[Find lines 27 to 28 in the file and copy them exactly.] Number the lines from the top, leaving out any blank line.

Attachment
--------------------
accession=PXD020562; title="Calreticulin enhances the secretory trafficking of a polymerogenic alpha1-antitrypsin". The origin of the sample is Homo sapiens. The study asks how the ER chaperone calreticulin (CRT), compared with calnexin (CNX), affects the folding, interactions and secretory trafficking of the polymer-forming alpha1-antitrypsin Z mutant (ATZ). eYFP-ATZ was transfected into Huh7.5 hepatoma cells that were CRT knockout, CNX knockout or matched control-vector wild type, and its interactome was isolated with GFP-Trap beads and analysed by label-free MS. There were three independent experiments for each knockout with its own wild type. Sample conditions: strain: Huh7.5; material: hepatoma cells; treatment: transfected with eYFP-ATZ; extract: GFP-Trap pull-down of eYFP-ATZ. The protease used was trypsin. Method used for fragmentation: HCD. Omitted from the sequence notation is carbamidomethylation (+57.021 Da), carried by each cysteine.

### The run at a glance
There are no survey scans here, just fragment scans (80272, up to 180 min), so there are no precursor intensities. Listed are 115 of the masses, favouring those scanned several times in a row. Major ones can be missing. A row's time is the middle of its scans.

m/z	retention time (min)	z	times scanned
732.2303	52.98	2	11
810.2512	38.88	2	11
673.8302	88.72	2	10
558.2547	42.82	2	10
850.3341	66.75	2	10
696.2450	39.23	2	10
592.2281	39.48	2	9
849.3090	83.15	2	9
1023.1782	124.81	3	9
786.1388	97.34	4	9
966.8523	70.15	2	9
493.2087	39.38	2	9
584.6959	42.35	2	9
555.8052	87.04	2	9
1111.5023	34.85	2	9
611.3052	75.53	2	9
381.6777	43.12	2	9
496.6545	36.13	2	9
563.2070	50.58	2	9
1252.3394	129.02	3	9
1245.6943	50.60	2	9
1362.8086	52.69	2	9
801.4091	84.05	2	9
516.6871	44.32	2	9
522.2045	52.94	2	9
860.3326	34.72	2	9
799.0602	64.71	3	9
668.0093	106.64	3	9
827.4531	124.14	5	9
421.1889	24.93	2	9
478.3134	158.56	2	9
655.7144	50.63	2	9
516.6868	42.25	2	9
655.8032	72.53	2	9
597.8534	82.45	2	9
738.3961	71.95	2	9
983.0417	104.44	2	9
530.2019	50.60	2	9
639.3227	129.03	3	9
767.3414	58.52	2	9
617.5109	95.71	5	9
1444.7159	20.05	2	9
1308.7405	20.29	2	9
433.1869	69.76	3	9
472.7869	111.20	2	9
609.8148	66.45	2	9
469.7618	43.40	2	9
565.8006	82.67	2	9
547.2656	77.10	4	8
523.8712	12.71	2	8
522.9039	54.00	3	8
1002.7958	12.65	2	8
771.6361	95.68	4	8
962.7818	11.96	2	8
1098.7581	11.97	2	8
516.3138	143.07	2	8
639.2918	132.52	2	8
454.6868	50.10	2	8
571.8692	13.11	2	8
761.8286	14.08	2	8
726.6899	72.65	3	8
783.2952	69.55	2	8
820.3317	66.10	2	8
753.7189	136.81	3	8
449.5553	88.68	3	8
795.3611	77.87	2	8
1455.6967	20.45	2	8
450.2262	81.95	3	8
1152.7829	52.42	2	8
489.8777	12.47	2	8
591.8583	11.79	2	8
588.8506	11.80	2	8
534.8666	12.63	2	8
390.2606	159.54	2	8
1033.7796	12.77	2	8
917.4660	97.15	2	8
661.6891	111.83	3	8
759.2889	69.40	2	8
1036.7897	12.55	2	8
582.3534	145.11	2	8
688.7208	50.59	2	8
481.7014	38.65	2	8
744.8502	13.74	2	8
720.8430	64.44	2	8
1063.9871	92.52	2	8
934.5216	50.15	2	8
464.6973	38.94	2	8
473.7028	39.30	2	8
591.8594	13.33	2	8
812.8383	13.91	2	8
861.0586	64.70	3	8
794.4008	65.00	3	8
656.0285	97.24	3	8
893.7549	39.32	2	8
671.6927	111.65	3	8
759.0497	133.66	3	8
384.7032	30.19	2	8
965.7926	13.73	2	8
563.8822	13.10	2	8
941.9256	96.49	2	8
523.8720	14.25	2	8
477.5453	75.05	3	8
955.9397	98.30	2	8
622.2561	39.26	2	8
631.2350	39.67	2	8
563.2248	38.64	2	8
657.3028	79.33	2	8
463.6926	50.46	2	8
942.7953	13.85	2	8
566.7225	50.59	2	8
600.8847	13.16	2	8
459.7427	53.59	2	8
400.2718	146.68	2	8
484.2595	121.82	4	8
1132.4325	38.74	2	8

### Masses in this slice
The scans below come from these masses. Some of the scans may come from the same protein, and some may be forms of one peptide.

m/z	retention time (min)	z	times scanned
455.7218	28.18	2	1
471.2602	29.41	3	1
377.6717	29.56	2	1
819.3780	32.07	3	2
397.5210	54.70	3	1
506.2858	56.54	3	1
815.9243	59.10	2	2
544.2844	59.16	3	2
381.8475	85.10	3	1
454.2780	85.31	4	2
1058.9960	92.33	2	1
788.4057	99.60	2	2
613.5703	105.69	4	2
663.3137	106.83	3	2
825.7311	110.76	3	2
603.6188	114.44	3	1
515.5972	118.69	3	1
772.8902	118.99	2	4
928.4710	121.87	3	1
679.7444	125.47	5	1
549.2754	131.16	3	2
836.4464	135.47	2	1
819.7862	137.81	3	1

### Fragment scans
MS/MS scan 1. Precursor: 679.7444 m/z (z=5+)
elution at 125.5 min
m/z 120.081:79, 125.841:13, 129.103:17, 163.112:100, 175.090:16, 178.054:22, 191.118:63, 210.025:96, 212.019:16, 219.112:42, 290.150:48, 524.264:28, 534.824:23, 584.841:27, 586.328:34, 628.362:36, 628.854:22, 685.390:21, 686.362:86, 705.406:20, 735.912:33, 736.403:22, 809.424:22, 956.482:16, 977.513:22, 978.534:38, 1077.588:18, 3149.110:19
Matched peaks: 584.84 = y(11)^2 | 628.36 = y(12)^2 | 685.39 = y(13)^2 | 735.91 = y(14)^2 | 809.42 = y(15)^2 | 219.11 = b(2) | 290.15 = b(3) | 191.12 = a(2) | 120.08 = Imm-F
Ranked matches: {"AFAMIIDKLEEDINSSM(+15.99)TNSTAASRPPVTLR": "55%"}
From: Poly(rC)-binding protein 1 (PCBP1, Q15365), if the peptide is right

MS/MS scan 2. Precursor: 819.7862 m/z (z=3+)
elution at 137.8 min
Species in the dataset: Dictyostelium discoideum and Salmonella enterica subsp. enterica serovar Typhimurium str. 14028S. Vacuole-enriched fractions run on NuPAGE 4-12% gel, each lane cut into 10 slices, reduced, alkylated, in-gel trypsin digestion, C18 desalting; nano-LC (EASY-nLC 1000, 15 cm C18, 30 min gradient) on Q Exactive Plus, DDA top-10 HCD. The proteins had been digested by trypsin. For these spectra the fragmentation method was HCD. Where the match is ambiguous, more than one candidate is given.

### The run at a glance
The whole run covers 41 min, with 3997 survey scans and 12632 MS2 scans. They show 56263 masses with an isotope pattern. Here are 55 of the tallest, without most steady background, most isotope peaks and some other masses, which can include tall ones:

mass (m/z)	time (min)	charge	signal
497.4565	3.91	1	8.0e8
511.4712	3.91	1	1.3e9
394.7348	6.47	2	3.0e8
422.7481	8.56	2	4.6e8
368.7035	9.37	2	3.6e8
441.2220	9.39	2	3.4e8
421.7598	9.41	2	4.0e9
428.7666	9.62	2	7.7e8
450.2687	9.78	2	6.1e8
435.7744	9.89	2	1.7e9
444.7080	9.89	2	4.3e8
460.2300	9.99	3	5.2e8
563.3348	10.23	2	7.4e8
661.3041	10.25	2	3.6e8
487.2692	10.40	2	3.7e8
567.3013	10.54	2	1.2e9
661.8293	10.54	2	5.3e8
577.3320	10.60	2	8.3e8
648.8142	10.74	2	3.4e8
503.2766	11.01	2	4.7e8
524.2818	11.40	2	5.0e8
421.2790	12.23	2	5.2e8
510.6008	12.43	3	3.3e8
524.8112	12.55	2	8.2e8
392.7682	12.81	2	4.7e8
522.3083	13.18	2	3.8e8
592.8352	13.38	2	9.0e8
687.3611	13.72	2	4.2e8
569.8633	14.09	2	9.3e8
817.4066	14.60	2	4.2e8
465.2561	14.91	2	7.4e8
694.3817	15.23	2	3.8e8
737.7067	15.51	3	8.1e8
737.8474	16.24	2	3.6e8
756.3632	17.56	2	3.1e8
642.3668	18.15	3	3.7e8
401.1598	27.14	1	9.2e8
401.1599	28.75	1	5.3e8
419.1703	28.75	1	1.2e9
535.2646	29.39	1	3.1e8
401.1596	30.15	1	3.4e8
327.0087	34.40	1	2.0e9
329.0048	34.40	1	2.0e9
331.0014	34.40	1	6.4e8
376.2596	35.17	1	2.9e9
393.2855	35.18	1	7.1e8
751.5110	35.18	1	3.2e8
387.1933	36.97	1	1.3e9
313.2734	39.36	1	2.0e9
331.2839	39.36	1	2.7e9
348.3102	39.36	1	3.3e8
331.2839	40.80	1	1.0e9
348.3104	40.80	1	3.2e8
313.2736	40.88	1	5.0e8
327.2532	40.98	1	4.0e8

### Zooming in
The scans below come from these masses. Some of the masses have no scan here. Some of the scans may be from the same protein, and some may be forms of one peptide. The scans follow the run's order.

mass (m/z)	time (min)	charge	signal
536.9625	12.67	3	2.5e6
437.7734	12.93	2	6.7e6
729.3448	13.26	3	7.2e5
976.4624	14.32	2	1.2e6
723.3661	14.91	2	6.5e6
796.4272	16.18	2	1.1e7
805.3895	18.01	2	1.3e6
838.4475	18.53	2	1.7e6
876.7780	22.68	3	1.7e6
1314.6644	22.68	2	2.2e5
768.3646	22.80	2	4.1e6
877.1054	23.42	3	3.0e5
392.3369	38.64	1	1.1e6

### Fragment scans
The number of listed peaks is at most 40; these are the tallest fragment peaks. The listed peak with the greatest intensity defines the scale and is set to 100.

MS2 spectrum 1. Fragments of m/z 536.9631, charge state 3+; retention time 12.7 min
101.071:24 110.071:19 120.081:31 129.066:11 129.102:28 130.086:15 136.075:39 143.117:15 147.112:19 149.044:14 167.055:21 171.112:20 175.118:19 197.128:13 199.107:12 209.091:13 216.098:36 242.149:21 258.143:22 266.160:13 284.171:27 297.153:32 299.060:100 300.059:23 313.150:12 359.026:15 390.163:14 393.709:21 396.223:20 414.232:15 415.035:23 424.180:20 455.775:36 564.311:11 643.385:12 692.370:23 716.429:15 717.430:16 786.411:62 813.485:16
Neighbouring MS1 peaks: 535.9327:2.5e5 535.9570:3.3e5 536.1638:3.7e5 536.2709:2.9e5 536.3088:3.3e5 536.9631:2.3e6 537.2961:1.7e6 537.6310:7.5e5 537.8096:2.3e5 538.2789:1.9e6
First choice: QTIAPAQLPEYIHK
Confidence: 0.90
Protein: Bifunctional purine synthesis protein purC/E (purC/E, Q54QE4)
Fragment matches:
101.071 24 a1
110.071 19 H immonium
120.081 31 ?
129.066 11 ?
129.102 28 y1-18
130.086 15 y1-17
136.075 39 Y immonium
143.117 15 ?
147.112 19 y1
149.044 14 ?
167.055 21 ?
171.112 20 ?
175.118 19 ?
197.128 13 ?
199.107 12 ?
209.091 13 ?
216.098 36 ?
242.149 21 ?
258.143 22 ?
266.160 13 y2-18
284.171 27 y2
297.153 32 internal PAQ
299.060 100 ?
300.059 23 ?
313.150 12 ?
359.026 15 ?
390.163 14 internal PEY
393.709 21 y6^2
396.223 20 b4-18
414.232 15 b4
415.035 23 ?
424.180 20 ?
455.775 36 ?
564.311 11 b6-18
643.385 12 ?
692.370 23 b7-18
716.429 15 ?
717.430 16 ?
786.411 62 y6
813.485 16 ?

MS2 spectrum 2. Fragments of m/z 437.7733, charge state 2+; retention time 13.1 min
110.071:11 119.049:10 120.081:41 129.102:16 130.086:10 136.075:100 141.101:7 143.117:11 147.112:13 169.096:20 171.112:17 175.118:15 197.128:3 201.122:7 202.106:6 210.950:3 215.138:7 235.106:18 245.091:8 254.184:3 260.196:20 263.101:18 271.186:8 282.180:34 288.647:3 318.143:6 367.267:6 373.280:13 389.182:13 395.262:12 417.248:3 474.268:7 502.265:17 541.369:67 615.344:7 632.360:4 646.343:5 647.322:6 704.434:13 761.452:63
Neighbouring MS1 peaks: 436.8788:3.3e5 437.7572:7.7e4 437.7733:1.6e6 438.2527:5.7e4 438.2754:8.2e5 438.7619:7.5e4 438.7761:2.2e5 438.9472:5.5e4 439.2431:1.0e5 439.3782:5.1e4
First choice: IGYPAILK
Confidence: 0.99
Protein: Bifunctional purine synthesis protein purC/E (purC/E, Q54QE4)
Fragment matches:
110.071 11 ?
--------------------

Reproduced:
801.4091	84.05	2	9
516.6871	44.32	2	9